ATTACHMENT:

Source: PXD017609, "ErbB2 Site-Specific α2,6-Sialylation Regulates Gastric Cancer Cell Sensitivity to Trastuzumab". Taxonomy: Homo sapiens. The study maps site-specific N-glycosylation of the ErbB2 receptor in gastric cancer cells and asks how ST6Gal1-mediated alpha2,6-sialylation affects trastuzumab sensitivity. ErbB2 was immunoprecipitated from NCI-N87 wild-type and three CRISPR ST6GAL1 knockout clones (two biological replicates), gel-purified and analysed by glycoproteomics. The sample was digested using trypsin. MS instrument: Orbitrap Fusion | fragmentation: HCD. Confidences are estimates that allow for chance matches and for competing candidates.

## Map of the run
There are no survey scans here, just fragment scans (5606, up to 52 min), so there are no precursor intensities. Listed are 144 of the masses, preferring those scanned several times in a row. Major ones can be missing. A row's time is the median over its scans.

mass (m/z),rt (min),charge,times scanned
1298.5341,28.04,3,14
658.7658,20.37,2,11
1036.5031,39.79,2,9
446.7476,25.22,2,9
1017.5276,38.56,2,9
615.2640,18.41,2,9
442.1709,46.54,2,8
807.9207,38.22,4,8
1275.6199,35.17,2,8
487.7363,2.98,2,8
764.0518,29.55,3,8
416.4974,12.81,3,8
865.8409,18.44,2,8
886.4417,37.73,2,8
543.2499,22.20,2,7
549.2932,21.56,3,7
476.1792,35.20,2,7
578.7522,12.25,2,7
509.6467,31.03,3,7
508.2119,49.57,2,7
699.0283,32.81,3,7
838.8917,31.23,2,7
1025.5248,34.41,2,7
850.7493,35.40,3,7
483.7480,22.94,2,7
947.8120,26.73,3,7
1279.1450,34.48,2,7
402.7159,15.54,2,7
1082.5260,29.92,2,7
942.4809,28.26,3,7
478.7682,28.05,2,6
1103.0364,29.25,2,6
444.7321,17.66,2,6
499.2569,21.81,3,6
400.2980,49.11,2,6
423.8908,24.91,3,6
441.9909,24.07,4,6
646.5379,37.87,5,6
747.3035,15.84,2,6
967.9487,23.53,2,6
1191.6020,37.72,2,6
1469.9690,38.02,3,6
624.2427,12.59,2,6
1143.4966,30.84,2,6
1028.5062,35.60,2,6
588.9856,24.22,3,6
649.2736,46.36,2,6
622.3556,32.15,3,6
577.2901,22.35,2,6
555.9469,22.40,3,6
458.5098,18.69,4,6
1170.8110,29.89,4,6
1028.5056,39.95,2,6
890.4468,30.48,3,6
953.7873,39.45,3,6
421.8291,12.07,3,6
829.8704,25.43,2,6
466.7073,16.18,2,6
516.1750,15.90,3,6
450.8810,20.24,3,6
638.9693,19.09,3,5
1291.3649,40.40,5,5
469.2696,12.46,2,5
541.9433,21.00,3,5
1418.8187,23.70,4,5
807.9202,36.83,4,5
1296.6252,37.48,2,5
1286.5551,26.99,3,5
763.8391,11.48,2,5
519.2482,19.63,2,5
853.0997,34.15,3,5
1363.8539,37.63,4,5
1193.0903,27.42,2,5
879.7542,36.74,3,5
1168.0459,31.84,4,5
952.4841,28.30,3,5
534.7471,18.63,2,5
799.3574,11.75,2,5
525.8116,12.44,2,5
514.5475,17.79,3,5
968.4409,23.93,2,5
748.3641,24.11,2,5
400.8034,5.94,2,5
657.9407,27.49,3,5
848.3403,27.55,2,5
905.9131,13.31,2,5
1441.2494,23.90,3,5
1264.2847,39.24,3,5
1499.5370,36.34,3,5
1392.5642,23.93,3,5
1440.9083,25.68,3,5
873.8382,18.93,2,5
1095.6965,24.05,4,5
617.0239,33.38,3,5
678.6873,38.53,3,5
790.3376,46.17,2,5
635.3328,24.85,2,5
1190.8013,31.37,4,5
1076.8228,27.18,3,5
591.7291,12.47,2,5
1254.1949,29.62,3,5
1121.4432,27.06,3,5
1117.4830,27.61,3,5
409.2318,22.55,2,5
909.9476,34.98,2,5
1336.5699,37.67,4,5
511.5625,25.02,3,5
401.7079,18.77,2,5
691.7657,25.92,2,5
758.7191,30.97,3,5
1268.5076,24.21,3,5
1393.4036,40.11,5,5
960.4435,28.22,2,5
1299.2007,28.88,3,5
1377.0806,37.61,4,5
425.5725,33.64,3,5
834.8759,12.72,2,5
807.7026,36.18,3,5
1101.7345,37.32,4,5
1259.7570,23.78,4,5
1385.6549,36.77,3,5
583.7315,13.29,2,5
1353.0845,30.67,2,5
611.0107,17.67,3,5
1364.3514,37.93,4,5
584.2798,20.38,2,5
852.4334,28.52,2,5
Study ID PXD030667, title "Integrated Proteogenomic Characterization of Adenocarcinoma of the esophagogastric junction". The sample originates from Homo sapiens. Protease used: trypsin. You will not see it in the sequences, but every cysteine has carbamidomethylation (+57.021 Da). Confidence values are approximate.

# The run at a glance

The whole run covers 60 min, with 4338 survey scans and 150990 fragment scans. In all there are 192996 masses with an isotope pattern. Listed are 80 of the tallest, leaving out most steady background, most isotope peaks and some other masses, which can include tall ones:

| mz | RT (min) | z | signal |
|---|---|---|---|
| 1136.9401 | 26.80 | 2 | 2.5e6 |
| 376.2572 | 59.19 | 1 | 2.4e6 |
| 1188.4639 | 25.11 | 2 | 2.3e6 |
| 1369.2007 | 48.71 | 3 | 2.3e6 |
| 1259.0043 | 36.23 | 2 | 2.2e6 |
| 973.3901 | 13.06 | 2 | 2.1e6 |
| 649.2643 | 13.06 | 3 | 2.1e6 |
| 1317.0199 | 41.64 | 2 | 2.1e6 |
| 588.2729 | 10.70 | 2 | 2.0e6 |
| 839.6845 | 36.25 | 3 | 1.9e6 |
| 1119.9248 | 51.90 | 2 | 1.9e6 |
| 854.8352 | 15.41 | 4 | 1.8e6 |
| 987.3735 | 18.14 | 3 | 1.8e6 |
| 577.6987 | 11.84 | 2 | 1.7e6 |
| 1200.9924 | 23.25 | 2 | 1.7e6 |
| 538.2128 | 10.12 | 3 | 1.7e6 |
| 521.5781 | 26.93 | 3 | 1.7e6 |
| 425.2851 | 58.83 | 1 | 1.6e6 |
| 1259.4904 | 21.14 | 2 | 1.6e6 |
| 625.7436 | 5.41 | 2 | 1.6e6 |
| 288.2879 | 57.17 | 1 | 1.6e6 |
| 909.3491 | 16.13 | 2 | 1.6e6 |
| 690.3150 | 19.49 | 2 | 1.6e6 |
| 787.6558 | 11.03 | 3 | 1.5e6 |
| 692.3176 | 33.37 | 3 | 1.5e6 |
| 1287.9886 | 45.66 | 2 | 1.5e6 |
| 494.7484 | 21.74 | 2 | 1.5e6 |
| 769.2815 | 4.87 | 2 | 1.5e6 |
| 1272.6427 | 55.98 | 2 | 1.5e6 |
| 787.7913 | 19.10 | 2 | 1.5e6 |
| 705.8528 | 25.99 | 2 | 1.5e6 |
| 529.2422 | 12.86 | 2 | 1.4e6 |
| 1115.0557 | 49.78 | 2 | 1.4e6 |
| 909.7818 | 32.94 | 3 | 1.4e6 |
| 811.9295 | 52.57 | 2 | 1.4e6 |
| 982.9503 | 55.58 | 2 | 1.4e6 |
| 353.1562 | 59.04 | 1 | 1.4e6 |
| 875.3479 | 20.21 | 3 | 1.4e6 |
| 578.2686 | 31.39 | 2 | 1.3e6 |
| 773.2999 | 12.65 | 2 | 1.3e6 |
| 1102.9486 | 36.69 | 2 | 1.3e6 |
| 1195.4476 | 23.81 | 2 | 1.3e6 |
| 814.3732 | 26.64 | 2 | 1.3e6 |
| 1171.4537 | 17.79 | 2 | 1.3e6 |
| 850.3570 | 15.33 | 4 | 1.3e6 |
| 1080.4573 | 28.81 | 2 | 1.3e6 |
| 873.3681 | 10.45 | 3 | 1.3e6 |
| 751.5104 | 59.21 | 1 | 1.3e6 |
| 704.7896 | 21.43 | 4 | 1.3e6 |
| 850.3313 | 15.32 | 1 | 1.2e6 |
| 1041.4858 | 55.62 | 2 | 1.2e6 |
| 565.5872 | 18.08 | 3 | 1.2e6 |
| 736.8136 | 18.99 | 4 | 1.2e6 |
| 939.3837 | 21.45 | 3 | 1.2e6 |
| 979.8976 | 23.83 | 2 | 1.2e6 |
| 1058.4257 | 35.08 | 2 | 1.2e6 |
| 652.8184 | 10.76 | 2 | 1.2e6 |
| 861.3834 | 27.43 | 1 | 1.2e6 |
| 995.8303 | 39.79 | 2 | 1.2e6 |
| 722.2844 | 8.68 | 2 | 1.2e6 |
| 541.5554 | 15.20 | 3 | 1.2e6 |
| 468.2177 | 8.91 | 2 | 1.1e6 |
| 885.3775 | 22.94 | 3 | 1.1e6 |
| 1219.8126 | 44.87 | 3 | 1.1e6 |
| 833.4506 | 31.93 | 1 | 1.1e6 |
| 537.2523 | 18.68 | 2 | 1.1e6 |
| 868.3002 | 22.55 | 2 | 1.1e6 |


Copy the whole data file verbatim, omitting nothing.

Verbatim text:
Source: PXD017609, "ErbB2 Site-Specific α2,6-Sialylation Regulates Gastric Cancer Cell Sensitivity to Trastuzumab". Taxonomy: Homo sapiens. The study maps site-specific N-glycosylation of the ErbB2 receptor in gastric cancer cells and asks how ST6Gal1-mediated alpha2,6-sialylation affects trastuzumab sensitivity. ErbB2 was immunoprecipitated from NCI-N87 wild-type and three CRISPR ST6GAL1 knockout clones (two biological replicates), gel-purified and analysed by glycoproteomics. The sample was digested using trypsin. MS instrument: Orbitrap Fusion | fragmentation: HCD. Confidences are estimates that allow for chance matches and for competing candidates.

## Map of the run
There are no survey scans here, just fragment scans (5606, up to 52 min), so there are no precursor intensities. Listed are 144 of the masses, preferring those scanned several times in a row. Major ones can be missing. A row's time is the median over its scans.

mass (m/z),rt (min),charge,times scanned
1298.5341,28.04,3,14
658.7658,20.37,2,11
1036.5031,39.79,2,9
446.7476,25.22,2,9
1017.5276,38.56,2,9
615.2640,18.41,2,9
442.1709,46.54,2,8
807.9207,38.22,4,8
1275.6199,35.17,2,8
487.7363,2.98,2,8
764.0518,29.55,3,8
416.4974,12.81,3,8
865.8409,18.44,2,8
886.4417,37.73,2,8
543.2499,22.20,2,7
549.2932,21.56,3,7
476.1792,35.20,2,7
578.7522,12.25,2,7
509.6467,31.03,3,7
508.2119,49.57,2,7
699.0283,32.81,3,7
838.8917,31.23,2,7
1025.5248,34.41,2,7
850.7493,35.40,3,7
483.7480,22.94,2,7
947.8120,26.73,3,7
1279.1450,34.48,2,7
402.7159,15.54,2,7
1082.5260,29.92,2,7
942.4809,28.26,3,7
478.7682,28.05,2,6
1103.0364,29.25,2,6
444.7321,17.66,2,6
499.2569,21.81,3,6
400.2980,49.11,2,6
423.8908,24.91,3,6
441.9909,24.07,4,6
646.5379,37.87,5,6
747.3035,15.84,2,6
967.9487,23.53,2,6
1191.6020,37.72,2,6
1469.9690,38.02,3,6
624.2427,12.59,2,6
1143.4966,30.84,2,6
1028.5062,35.60,2,6
588.9856,24.22,3,6
649.2736,46.36,2,6
622.3556,32.15,3,6
577.2901,22.35,2,6
555.9469,22.40,3,6
458.5098,18.69,4,6
1170.8110,29.89,4,6
1028.5056,39.95,2,6
890.4468,30.48,3,6
953.7873,39.45,3,6
421.8291,12.07,3,6
829.8704,25.43,2,6
466.7073,16.18,2,6
516.1750,15.90,3,6
450.8810,20.24,3,6
638.9693,19.09,3,5
1291.3649,40.40,5,5
469.2696,12.46,2,5
541.9433,21.00,3,5
1418.8187,23.70,4,5
807.9202,36.83,4,5
1296.6252,37.48,2,5
1286.5551,26.99,3,5
763.8391,11.48,2,5
519.2482,19.63,2,5
853.0997,34.15,3,5
1363.8539,37.63,4,5
1193.0903,27.42,2,5
879.7542,36.74,3,5
1168.0459,31.84,4,5
952.4841,28.30,3,5
534.7471,18.63,2,5
799.3574,11.75,2,5
525.8116,12.44,2,5
514.5475,17.79,3,5
968.4409,23.93,2,5
748.3641,24.11,2,5
400.8034,5.94,2,5
657.9407,27.49,3,5
848.3403,27.55,2,5
905.9131,13.31,2,5
1441.2494,23.90,3,5
1264.2847,39.24,3,5
1499.5370,36.34,3,5
1392.5642,23.93,3,5
1440.9083,25.68,3,5
873.8382,18.93,2,5
1095.6965,24.05,4,5
617.0239,33.38,3,5
678.6873,38.53,3,5
790.3376,46.17,2,5
635.3328,24.85,2,5
1190.8013,31.37,4,5
1076.8228,27.18,3,5
591.7291,12.47,2,5
1254.1949,29.62,3,5
1121.4432,27.06,3,5
1117.4830,27.61,3,5
409.2318,22.55,2,5
909.9476,34.98,2,5
1336.5699,37.67,4,5
511.5625,25.02,3,5
401.7079,18.77,2,5
691.7657,25.92,2,5
758.7191,30.97,3,5
1268.5076,24.21,3,5
1393.4036,40.11,5,5
960.4435,28.22,2,5
1299.2007,28.88,3,5
1377.0806,37.61,4,5
425.5725,33.64,3,5
834.8759,12.72,2,5
807.7026,36.18,3,5
1101.7345,37.32,4,5
1259.7570,23.78,4,5
1385.6549,36.77,3,5
583.7315,13.29,2,5
1353.0845,30.67,2,5
611.0107,17.67,3,5
1364.3514,37.93,4,5
584.2798,20.38,2,5
852.4334,28.52,2,5
Study ID PXD030667, title "Integrated Proteogenomic Characterization of Adenocarcinoma of the esophagogastric junction". The sample originates from Homo sapiens. Protease used: trypsin. You will not see it in the sequences, but every cysteine has carbamidomethylation (+57.021 Da). Confidence values are approximate.

# The run at a glance

The whole run covers 60 min, with 4338 survey scans and 150990 fragment scans. In all there are 192996 masses with an isotope pattern. Listed are 80 of the tallest, leaving out most steady background, most isotope peaks and some other masses, which can include tall ones:

| mz | RT (min) | z | signal |
|---|---|---|---|
| 1136.9401 | 26.80 | 2 | 2.5e6 |
| 376.2572 | 59.19 | 1 | 2.4e6 |
| 1188.4639 | 25.11 | 2 | 2.3e6 |
| 1369.2007 | 48.71 | 3 | 2.3e6 |
| 1259.0043 | 36.23 | 2 | 2.2e6 |
| 973.3901 | 13.06 | 2 | 2.1e6 |
| 649.2643 | 13.06 | 3 | 2.1e6 |
| 1317.0199 | 41.64 | 2 | 2.1e6 |
| 588.2729 | 10.70 | 2 | 2.0e6 |
| 839.6845 | 36.25 | 3 | 1.9e6 |
| 1119.9248 | 51.90 | 2 | 1.9e6 |
| 854.8352 | 15.41 | 4 | 1.8e6 |
| 987.3735 | 18.14 | 3 | 1.8e6 |
| 577.6987 | 11.84 | 2 | 1.7e6 |
| 1200.9924 | 23.25 | 2 | 1.7e6 |
| 538.2128 | 10.12 | 3 | 1.7e6 |
| 521.5781 | 26.93 | 3 | 1.7e6 |
| 425.2851 | 58.83 | 1 | 1.6e6 |
| 1259.4904 | 21.14 | 2 | 1.6e6 |
| 625.7436 | 5.41 | 2 | 1.6e6 |
| 288.2879 | 57.17 | 1 | 1.6e6 |
| 909.3491 | 16.13 | 2 | 1.6e6 |
| 690.3150 | 19.49 | 2 | 1.6e6 |
| 787.6558 | 11.03 | 3 | 1.5e6 |
| 692.3176 | 33.37 | 3 | 1.5e6 |
| 1287.9886 | 45.66 | 2 | 1.5e6 |
| 494.7484 | 21.74 | 2 | 1.5e6 |
| 769.2815 | 4.87 | 2 | 1.5e6 |
| 1272.6427 | 55.98 | 2 | 1.5e6 |
| 787.7913 | 19.10 | 2 | 1.5e6 |
| 705.8528 | 25.99 | 2 | 1.5e6 |
| 529.2422 | 12.86 | 2 | 1.4e6 |
| 1115.0557 | 49.78 | 2 | 1.4e6 |
| 909.7818 | 32.94 | 3 | 1.4e6 |
| 811.9295 | 52.57 | 2 | 1.4e6 |
| 982.9503 | 55.58 | 2 | 1.4e6 |
| 353.1562 | 59.04 | 1 | 1.4e6 |
| 875.3479 | 20.21 | 3 | 1.4e6 |
| 578.2686 | 31.39 | 2 | 1.3e6 |
| 773.2999 | 12.65 | 2 | 1.3e6 |
| 1102.9486 | 36.69 | 2 | 1.3e6 |
| 1195.4476 | 23.81 | 2 | 1.3e6 |
| 814.3732 | 26.64 | 2 | 1.3e6 |
| 1171.4537 | 17.79 | 2 | 1.3e6 |
| 850.3570 | 15.33 | 4 | 1.3e6 |
| 1080.4573 | 28.81 | 2 | 1.3e6 |
| 873.3681 | 10.45 | 3 | 1.3e6 |
| 751.5104 | 59.21 | 1 | 1.3e6 |
| 704.7896 | 21.43 | 4 | 1.3e6 |
| 850.3313 | 15.32 | 1 | 1.2e6 |
| 1041.4858 | 55.62 | 2 | 1.2e6 |
| 565.5872 | 18.08 | 3 | 1.2e6 |
| 736.8136 | 18.99 | 4 | 1.2e6 |
| 939.3837 | 21.45 | 3 | 1.2e6 |
| 979.8976 | 23.83 | 2 | 1.2e6 |
| 1058.4257 | 35.08 | 2 | 1.2e6 |
| 652.8184 | 10.76 | 2 | 1.2e6 |
| 861.3834 | 27.43 | 1 | 1.2e6 |
| 995.8303 | 39.79 | 2 | 1.2e6 |
| 722.2844 | 8.68 | 2 | 1.2e6 |
| 541.5554 | 15.20 | 3 | 1.2e6 |
| 468.2177 | 8.91 | 2 | 1.1e6 |
| 885.3775 | 22.94 | 3 | 1.1e6 |
| 1219.8126 | 44.87 | 3 | 1.1e6 |
| 833.4506 | 31.93 | 1 | 1.1e6 |
| 537.2523 | 18.68 | 2 | 1.1e6 |
| 868.3002 | 22.55 | 2 | 1.1e6 |